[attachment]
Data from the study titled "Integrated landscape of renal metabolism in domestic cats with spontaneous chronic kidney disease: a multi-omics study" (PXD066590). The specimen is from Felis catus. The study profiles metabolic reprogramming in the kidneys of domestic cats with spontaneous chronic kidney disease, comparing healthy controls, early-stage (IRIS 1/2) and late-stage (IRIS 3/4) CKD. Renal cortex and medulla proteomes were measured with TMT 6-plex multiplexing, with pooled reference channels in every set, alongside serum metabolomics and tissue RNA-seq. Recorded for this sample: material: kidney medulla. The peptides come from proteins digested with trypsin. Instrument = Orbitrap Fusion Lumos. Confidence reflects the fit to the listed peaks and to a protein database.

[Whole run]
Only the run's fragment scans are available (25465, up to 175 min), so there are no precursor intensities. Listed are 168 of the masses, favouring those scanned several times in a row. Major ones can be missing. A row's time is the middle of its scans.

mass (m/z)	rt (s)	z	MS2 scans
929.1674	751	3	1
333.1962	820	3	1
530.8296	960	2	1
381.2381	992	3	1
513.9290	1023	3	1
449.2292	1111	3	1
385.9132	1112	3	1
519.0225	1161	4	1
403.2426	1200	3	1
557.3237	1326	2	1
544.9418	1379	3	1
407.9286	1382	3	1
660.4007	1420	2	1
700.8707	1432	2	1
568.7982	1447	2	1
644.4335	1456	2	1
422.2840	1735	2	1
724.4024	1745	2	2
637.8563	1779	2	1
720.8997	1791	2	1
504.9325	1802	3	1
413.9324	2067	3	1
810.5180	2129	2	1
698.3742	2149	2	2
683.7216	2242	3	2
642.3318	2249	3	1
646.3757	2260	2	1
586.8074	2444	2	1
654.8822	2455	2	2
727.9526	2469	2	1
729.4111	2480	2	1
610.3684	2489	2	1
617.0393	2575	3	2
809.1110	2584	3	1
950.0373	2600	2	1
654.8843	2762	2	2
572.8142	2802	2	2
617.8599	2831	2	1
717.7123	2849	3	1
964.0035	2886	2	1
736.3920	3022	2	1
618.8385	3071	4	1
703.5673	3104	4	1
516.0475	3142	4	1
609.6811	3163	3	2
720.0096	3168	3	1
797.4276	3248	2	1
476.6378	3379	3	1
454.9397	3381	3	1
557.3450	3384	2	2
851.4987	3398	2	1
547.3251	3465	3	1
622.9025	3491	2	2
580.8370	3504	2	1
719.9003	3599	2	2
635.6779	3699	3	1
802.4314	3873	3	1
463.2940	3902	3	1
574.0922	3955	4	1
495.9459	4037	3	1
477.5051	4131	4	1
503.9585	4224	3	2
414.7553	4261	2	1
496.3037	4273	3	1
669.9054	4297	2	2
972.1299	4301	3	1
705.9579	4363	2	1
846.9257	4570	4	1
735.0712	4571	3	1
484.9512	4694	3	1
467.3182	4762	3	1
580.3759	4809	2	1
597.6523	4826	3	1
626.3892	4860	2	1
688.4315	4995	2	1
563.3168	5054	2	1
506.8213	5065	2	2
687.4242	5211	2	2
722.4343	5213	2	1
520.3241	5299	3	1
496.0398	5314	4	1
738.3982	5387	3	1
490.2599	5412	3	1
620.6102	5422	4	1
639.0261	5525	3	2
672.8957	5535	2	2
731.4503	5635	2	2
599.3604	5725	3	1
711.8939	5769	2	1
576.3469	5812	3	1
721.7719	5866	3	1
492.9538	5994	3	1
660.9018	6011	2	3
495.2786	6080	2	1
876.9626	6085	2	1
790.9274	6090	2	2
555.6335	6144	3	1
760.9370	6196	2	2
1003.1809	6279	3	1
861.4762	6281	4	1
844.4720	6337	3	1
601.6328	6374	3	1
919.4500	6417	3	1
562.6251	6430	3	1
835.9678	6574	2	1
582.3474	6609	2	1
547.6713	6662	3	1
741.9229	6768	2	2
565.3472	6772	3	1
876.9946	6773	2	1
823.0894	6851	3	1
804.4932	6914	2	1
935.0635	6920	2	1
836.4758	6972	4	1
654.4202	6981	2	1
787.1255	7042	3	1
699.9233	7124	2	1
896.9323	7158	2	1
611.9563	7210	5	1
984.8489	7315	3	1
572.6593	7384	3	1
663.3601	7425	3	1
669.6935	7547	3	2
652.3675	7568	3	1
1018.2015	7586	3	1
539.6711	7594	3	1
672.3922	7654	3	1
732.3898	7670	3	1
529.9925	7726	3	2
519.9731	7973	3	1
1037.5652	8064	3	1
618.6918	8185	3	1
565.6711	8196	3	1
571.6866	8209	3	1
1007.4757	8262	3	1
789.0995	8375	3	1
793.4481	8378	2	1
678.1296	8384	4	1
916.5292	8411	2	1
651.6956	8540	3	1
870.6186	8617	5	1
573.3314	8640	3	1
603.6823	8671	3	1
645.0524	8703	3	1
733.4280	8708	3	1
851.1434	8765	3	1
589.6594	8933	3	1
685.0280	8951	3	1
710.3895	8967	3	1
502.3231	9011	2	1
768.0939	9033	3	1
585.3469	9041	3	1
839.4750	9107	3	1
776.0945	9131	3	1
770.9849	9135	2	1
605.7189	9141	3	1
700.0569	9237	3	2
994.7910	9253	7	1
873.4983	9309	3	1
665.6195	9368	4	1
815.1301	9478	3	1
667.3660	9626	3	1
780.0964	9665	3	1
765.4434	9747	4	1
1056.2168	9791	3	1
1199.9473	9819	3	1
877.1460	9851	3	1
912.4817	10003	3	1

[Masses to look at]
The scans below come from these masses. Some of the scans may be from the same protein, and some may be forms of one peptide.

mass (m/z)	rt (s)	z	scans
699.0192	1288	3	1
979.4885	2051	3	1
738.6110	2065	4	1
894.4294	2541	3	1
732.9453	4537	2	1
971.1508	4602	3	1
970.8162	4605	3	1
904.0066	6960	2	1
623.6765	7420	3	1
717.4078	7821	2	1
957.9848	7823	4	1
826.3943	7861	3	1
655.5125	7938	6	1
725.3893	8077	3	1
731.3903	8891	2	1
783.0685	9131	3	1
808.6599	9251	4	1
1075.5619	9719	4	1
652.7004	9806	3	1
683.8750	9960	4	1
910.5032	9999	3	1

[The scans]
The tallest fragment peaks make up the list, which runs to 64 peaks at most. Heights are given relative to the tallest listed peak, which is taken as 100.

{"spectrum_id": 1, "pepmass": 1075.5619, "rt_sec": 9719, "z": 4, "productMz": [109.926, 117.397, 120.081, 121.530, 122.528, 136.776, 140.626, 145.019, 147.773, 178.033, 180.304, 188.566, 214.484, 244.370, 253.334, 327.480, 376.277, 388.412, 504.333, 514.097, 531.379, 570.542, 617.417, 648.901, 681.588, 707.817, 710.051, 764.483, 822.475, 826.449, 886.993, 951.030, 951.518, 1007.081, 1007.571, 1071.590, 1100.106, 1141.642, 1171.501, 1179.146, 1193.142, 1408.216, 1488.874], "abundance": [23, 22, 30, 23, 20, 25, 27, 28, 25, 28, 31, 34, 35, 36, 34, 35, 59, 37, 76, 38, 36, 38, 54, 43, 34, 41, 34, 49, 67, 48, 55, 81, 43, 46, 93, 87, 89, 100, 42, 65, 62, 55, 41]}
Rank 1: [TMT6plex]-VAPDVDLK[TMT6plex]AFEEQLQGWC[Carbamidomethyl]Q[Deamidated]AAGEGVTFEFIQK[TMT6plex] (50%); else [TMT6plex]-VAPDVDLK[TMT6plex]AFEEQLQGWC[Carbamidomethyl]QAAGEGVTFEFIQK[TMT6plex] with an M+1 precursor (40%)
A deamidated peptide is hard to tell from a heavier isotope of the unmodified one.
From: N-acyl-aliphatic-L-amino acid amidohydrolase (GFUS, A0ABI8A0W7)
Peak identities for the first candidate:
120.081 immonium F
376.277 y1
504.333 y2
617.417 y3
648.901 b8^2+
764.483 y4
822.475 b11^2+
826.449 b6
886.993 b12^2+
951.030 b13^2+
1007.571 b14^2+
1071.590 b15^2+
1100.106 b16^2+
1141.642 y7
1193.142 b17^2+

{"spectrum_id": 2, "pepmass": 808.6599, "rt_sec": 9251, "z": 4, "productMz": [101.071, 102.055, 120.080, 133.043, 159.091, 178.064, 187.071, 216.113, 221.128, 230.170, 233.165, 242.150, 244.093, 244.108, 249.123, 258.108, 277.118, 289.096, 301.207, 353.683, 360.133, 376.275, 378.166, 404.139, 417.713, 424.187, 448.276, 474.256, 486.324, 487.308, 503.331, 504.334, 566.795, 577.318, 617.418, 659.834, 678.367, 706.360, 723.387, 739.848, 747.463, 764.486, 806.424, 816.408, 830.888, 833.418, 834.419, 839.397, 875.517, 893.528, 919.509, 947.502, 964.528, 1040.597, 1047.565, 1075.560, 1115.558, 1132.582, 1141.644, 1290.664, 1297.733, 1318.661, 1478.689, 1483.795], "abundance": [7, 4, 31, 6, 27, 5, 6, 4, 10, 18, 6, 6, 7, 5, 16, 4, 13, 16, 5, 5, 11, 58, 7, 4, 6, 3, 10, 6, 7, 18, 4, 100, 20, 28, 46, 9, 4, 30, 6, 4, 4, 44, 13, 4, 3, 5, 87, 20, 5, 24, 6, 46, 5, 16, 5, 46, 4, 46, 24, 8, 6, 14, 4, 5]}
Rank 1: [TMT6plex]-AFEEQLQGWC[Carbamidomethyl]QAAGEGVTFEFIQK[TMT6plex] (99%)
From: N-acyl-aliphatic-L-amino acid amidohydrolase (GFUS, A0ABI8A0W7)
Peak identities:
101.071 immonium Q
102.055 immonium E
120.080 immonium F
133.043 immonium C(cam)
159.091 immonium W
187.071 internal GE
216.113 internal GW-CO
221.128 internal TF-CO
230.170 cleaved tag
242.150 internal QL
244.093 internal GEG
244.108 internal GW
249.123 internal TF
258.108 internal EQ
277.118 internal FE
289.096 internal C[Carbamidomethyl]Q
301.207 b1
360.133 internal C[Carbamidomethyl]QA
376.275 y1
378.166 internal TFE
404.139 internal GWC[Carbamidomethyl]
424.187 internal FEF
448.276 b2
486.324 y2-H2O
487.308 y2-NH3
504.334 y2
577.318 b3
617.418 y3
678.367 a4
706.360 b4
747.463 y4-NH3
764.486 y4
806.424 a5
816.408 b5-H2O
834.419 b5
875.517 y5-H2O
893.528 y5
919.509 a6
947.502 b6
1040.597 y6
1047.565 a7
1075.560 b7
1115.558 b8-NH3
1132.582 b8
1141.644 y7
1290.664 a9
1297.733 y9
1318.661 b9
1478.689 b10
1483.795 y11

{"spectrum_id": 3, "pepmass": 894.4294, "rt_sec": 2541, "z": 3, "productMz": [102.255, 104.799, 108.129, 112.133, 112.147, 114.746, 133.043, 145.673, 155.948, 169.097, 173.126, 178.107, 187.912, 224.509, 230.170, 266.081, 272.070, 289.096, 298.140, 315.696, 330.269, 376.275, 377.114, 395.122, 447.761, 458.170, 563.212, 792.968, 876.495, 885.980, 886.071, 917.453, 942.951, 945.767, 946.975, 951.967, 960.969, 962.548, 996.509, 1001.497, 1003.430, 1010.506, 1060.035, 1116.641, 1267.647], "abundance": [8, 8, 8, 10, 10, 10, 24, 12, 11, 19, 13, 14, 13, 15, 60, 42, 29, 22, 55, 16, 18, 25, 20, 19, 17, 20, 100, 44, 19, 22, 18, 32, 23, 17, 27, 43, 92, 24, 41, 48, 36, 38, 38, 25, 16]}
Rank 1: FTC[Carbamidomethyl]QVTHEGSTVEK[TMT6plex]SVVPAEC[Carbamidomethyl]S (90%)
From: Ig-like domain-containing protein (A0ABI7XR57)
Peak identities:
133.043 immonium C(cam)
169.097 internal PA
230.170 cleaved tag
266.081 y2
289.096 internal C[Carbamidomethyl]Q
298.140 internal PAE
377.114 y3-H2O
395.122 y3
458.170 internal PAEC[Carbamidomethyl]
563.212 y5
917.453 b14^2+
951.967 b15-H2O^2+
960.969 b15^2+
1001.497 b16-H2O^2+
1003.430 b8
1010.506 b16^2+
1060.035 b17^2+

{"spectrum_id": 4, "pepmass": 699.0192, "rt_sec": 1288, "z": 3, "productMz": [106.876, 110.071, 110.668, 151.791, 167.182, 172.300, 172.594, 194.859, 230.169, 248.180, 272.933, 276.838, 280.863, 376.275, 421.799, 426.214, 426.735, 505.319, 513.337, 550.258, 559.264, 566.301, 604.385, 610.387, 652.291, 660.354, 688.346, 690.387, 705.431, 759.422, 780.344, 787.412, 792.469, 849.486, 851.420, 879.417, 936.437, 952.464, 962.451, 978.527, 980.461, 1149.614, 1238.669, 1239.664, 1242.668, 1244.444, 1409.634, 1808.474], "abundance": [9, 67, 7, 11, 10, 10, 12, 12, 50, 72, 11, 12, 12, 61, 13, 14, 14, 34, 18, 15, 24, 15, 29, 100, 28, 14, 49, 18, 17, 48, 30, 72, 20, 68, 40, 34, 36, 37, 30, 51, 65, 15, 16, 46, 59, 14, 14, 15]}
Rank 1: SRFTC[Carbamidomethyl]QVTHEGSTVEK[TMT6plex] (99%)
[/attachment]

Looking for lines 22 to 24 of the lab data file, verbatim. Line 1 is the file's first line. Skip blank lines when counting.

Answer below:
724.4024	1745	2	2
637.8563	1779	2	1
720.8997	1791	2	1